Click for next page ( R2


The National Academies | 500 Fifth St. N.W. | Washington, D.C. 20001
Copyright © National Academy of Sciences. All rights reserved.
Terms of Use and Privacy Statement



Below are the first 10 and last 10 pages of uncorrected machine-read text (when available) of this chapter, followed by the top 30 algorithmically extracted key phrases from the chapter as a whole.
Intended to provide our own search engines and external engines with highly rich, chapter-representative searchable text on the opening pages of each chapter. Because it is UNCORRECTED material, please consider the following text as a useful but insufficient proxy for the authoritative book pages.

Do not use for reproduction, copying, pasting, or reading; exclusively for search engines.

OCR for page R1
Preventing Low Birthweight Committee to Study the Prevention of Low Birthweight Division of Health Promotion and Disease Prevention INSTITUTE OF MEDICINE NATIONAL ACADEMY PRESS Washington, D.C. 1985

OCR for page R1
NATIONAL ACADEMY PRESS 2101 Constitution Avenue, NW Washington, DC 20418 NOTICE: The project that is the subject of this report was approved by the Governing Board of the National Research Council, whose members are drawn from the councils of the National Academy of Sciences, the National Academy of En~eenng, and the Institute of Mediane. The members of the committee responsible for the report were chosen for their special competences and with regard for appropriate balance. This report has been reviewed by a group other than the authors according to the procedures approved by a Report Review Committee consisting of members of the Nation- al Academy of Sciences, the National Academy of Engineenng, and the Institute of Mediane. The Institute of Medicine was chartered in 1970 by the National Academy of Sciences to enlist distinguished members of the appropriate professions in the examination of policy matters pertaining to the health of the public. In this, the Institute acts under both the Academy 1863 congressional charter responsibility to be an adviser to the federal govem- ment and its own initiative in identifying issues of medical care, research, and education. A digest of this volume is availablefrom the National Academy Press at the address above Please inquire for once and quantity discounts. Library of Congress Catalog Card Number 84~2849 International Standard Book Number 0-309-03530-9 Cover photo by Susie F~tzhugh for Children's Hospital National Medical Center, Washington, D.C. Printed in the United States of America

OCR for page R1
Committee to Study the Prevention of Low Birthweight RICHARD E. BEHRMAN, Chairman, Committee to Study the Prevention of Low Bir~weight, Instih~te of Medicine, and Dean, School of Medicine, Case Western Reserve University, Cleveland, Ohio JEFFREY E. IS, Associate Professor, Depa~ent of Economics, Massachusetts Institute of Technology, Cambridge, Massachusetts, and Clinical Associate, Massachusetts General Hospital, Boston, Massachusetts CALM ]. HOBEL, Professor of Obstetrics, G~ecolo~ and Peas, School of Medicine, University of California at Los Angeles, and Director, Matemal-Fetal Medicine, Cedars Sinai Medical Center, Los Angeles, California JEROME O. KLEIN, Professor of Pediatrics, Boston University School of Medicine, and Director, Division of Pediatric Infectious Diseases, Boston City Hospital, Boston, Massachusetts LUELLA KLEW, President, American College of Obste~aans and Gynecologists, and Professor of Gynecology and Obstetrics, Emory University School of Medicine, Atlanta, Georgia MARIE C. MCCORMICK, Assistant Professor of Pecliatrics, University of Pennsylvania School of Medicine, Philadelphia, Pennsylvania JAMES METCALFE, Professor of Medicine, Oregon Health Sciences University, Portland, Oregon C. ARDEN MILLER, Professor and Chairman, Depa' lenient of Maternal and Child Health, School of Public Health, University of North Carolina at Chapel Hip, Chapel Hip, North Carolina JO~ T. QUEENS, Professor and Chapman, Department of Obstetrics and Gynecology, Georgetown University Hospital, Washington, D.C. JIJ[IUS B. RICHMOND, Director, Division of Health Policy Research and Education, and John D. MacArthur Professor of Health Policy and Management, Harvard University, Boston, Massachusetts I~ P. ROOM, President, American College of Nurse-~ves, Portlancl, Oregon SAM SHAP~Ro, Professor of Health Policy and Management, and Past Director, Health Services Research and Development Center, School of Hygiene and Public Health, Johns Hopkins University, Baltimore, Maryland . . . 111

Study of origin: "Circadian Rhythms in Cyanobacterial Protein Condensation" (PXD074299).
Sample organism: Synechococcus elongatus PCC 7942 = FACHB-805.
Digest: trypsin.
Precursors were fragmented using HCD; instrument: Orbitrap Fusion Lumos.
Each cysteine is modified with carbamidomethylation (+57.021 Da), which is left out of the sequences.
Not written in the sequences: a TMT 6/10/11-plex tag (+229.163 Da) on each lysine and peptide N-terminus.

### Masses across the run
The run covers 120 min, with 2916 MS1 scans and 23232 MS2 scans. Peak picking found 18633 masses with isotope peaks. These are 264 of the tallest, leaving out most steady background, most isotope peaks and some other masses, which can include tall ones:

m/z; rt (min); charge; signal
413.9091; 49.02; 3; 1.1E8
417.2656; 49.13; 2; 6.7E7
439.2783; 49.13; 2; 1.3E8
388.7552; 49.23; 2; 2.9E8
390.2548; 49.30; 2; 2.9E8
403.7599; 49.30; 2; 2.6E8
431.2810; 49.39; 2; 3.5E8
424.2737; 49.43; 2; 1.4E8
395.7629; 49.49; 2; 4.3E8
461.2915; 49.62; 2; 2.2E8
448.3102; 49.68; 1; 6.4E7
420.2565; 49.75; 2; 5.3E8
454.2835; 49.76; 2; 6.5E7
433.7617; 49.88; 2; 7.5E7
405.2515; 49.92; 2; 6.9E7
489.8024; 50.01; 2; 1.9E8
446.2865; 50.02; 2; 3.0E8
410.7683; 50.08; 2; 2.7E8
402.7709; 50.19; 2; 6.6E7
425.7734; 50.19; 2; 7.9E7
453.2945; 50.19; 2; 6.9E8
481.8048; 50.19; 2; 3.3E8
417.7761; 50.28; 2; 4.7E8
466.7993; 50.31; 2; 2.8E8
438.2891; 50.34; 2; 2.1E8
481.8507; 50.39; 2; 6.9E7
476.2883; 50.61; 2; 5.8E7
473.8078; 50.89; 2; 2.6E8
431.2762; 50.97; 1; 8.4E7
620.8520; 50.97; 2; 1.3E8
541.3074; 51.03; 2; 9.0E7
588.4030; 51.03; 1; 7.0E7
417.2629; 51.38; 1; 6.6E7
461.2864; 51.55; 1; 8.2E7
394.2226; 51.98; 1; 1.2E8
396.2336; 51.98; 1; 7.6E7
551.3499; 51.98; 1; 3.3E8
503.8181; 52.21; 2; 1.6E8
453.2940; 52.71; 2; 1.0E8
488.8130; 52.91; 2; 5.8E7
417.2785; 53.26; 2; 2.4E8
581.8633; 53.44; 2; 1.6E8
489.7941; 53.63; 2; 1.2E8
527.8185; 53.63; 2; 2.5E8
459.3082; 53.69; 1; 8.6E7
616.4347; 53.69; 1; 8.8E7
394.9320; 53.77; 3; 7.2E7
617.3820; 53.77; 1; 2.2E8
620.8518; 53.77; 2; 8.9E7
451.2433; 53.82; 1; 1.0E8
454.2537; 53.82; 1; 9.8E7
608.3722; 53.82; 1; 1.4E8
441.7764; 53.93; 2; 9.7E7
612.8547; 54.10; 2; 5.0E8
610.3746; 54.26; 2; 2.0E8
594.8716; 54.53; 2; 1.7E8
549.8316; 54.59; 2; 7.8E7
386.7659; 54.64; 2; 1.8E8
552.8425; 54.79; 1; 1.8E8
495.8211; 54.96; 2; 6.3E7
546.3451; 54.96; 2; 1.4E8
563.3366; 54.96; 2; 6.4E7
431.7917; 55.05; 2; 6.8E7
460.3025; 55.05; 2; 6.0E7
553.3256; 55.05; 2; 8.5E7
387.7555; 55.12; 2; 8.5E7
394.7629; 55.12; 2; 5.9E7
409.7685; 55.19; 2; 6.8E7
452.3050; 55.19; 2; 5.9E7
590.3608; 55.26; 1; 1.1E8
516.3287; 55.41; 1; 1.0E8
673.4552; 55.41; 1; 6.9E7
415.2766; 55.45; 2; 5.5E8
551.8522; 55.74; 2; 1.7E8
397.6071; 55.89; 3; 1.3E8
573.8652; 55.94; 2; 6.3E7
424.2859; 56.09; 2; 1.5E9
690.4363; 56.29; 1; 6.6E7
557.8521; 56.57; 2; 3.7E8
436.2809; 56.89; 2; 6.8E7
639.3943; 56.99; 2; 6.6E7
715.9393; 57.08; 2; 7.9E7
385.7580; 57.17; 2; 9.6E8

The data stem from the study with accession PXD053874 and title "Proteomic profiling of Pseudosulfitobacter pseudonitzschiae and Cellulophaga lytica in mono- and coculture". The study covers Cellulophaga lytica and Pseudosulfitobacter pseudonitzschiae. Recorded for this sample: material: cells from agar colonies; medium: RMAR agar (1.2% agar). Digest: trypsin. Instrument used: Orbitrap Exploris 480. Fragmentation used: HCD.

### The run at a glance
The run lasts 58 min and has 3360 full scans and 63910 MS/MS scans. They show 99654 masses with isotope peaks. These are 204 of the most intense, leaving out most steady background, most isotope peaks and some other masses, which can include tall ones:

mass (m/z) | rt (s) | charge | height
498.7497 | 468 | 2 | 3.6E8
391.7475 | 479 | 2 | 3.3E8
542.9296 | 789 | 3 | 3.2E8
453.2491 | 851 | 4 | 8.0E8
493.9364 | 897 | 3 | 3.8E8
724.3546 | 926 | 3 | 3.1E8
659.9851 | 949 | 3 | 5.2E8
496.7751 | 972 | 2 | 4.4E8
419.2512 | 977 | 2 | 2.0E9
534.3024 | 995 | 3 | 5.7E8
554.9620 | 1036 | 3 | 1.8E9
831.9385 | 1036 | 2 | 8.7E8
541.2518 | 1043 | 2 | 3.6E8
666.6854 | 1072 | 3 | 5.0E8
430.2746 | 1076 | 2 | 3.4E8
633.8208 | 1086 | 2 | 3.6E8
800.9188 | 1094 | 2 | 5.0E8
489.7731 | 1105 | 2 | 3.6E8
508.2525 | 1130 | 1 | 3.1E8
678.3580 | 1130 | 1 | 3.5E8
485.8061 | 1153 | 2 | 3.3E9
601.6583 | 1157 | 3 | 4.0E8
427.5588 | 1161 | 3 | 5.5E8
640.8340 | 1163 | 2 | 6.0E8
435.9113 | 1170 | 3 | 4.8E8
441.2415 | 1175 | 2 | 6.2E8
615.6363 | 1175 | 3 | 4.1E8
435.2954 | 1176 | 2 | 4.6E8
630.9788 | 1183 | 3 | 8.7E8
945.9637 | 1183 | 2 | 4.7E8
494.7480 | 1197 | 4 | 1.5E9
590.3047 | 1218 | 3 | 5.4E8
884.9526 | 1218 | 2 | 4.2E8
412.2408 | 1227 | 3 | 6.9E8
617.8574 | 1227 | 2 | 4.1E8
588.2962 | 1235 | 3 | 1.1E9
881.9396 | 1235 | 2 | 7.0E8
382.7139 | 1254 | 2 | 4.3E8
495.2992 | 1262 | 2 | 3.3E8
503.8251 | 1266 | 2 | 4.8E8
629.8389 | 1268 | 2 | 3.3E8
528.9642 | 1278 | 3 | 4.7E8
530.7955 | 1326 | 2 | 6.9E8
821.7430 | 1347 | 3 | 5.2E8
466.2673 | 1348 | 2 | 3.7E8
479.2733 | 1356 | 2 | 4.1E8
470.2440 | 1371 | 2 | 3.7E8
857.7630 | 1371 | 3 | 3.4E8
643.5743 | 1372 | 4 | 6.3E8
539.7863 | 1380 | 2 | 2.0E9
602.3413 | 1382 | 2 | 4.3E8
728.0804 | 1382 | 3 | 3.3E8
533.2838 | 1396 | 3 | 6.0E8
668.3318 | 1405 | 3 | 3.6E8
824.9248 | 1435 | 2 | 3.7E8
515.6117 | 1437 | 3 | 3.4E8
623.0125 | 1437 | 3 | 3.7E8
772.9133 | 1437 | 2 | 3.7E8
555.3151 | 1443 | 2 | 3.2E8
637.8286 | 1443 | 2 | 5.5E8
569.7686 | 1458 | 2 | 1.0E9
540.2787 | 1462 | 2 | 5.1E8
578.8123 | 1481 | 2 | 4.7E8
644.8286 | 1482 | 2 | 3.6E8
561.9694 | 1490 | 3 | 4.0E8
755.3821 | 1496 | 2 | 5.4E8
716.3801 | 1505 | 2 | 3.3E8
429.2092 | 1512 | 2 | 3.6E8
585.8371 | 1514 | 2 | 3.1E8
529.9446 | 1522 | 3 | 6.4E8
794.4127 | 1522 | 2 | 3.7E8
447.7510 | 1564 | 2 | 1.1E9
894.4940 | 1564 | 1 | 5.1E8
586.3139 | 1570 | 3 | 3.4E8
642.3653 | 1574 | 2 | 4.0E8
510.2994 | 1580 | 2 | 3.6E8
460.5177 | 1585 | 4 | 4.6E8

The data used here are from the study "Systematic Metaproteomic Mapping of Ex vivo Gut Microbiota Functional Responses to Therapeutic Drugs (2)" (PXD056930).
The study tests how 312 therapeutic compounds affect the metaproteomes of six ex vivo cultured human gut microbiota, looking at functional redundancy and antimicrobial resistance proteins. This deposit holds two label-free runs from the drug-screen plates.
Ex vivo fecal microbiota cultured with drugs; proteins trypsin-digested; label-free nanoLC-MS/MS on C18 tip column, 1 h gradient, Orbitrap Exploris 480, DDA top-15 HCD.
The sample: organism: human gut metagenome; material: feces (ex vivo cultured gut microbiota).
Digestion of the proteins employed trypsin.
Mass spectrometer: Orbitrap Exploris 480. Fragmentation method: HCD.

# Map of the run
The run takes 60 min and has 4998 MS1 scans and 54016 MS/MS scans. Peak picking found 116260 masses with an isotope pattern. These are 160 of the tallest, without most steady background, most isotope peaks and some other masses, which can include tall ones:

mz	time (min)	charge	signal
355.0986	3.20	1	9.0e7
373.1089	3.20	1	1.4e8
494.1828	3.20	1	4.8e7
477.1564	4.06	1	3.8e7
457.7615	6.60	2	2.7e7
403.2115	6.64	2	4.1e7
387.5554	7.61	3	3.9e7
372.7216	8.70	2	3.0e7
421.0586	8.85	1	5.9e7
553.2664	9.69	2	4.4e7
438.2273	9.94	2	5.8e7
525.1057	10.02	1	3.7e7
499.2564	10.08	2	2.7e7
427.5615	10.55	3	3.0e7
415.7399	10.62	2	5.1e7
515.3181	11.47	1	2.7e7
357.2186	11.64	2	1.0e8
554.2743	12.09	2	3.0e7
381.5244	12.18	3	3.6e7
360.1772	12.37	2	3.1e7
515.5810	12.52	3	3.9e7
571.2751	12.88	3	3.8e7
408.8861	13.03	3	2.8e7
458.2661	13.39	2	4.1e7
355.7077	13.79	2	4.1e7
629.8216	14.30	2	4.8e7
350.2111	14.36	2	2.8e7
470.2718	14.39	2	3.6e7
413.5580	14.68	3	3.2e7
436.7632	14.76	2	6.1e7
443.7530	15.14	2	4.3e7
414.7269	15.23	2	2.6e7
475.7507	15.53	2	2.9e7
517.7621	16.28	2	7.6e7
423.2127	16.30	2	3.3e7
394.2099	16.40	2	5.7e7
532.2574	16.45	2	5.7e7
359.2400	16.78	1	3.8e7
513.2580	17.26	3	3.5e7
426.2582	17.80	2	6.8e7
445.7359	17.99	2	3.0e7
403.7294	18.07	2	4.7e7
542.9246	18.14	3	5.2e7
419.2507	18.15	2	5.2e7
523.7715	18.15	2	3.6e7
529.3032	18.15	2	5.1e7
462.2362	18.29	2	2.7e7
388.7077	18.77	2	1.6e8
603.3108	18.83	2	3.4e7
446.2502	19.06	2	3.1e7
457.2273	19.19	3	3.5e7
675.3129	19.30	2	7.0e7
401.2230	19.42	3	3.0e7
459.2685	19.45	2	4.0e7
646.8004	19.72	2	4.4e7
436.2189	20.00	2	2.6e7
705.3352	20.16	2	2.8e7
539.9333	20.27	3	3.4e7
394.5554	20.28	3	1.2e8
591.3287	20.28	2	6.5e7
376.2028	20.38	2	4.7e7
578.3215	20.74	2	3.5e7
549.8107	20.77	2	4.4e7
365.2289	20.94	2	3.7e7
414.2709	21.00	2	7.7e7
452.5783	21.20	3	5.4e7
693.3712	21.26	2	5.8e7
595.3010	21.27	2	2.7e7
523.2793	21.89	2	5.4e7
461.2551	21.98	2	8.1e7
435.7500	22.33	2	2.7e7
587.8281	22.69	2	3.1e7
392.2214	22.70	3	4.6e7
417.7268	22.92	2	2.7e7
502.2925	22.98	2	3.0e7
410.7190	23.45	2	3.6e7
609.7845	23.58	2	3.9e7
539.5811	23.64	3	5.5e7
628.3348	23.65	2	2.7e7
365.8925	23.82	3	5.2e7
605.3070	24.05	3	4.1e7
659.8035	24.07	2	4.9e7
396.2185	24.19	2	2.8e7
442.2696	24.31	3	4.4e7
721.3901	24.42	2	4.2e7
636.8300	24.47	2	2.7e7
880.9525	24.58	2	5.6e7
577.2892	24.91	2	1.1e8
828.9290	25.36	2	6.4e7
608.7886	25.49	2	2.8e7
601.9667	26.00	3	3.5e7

OCR for page R1
Study Staff SARAH S. BROWN, Study Director, Committee to Study the Prevention of Low Birthweight ENRIQUETA C. BOND, Director, Division of Health Promotion and Disease Prevention STEPHANIE C. BRUGLER, Research Assistant, Division of Health Promotion and Disease Prevention EVE K. NICHOLS, Editor, Division of Health Promotion ant! Disease Prevention WALLACE K. WATERFALL, Editor, Institute of Medicine LINDA DEPUGH, Administrative Secretary, Division of Health Promotion and Disease Prevention NAOMI HUDSON, Administrative Secretary, Division of Health Sciences Policy Consultant LORRAINE KLERMAN, Professor of Public Health and Head, Division of Health Services Administration, Department of Epidemiology and Public Health, School of Medicine, Yale University, New Haven, Connecticut Commissioned Papers ROBERT GOLDENBERG, Professor of Obstetrics and Gynecology, Department of Obstetrics and Gynecology, The University of Alabama, Birmingham, Alabama VILMA HUNT, Professor of Public Health, Pennsylvania State University, University Park, Pennsylvania LORRAINE KLERMAN, Professor of Public Health and Head, Division of Health Services Administration, Department of Epidemiology and Public Health, School of Medicine, Yale University, New Haven, Connecticut CAROL C. KORENBROT, Research Specialist, Center for Population and Reproductive Health Policy, Institute of Health Policy Studies, University of California, San Francisco, California JOAN MAXWELL, Senior Associate, Greater Washington Research Center, Washington, D.C. MARGARET A. MCMANUS, Health Policy Consultant, Washington, D.C. MARIE MEGLEN, Director, Bureau of Maternal and Child Health, South Carolina Depatl~ent of Health and Environmental Control, Columbia, South Carolina MARY PEOPLES, Assistant Professor, Department of Maternal and Child Health, School of Public Health, University of North Carolina at Chapel Hill, Chapel Hip, North Carolina BEATRICE l. SELWYN, Research Assistant Professor in Epidemiology, School of Public Health, University of Texas, Houston, Texas 1V

OCR for page R1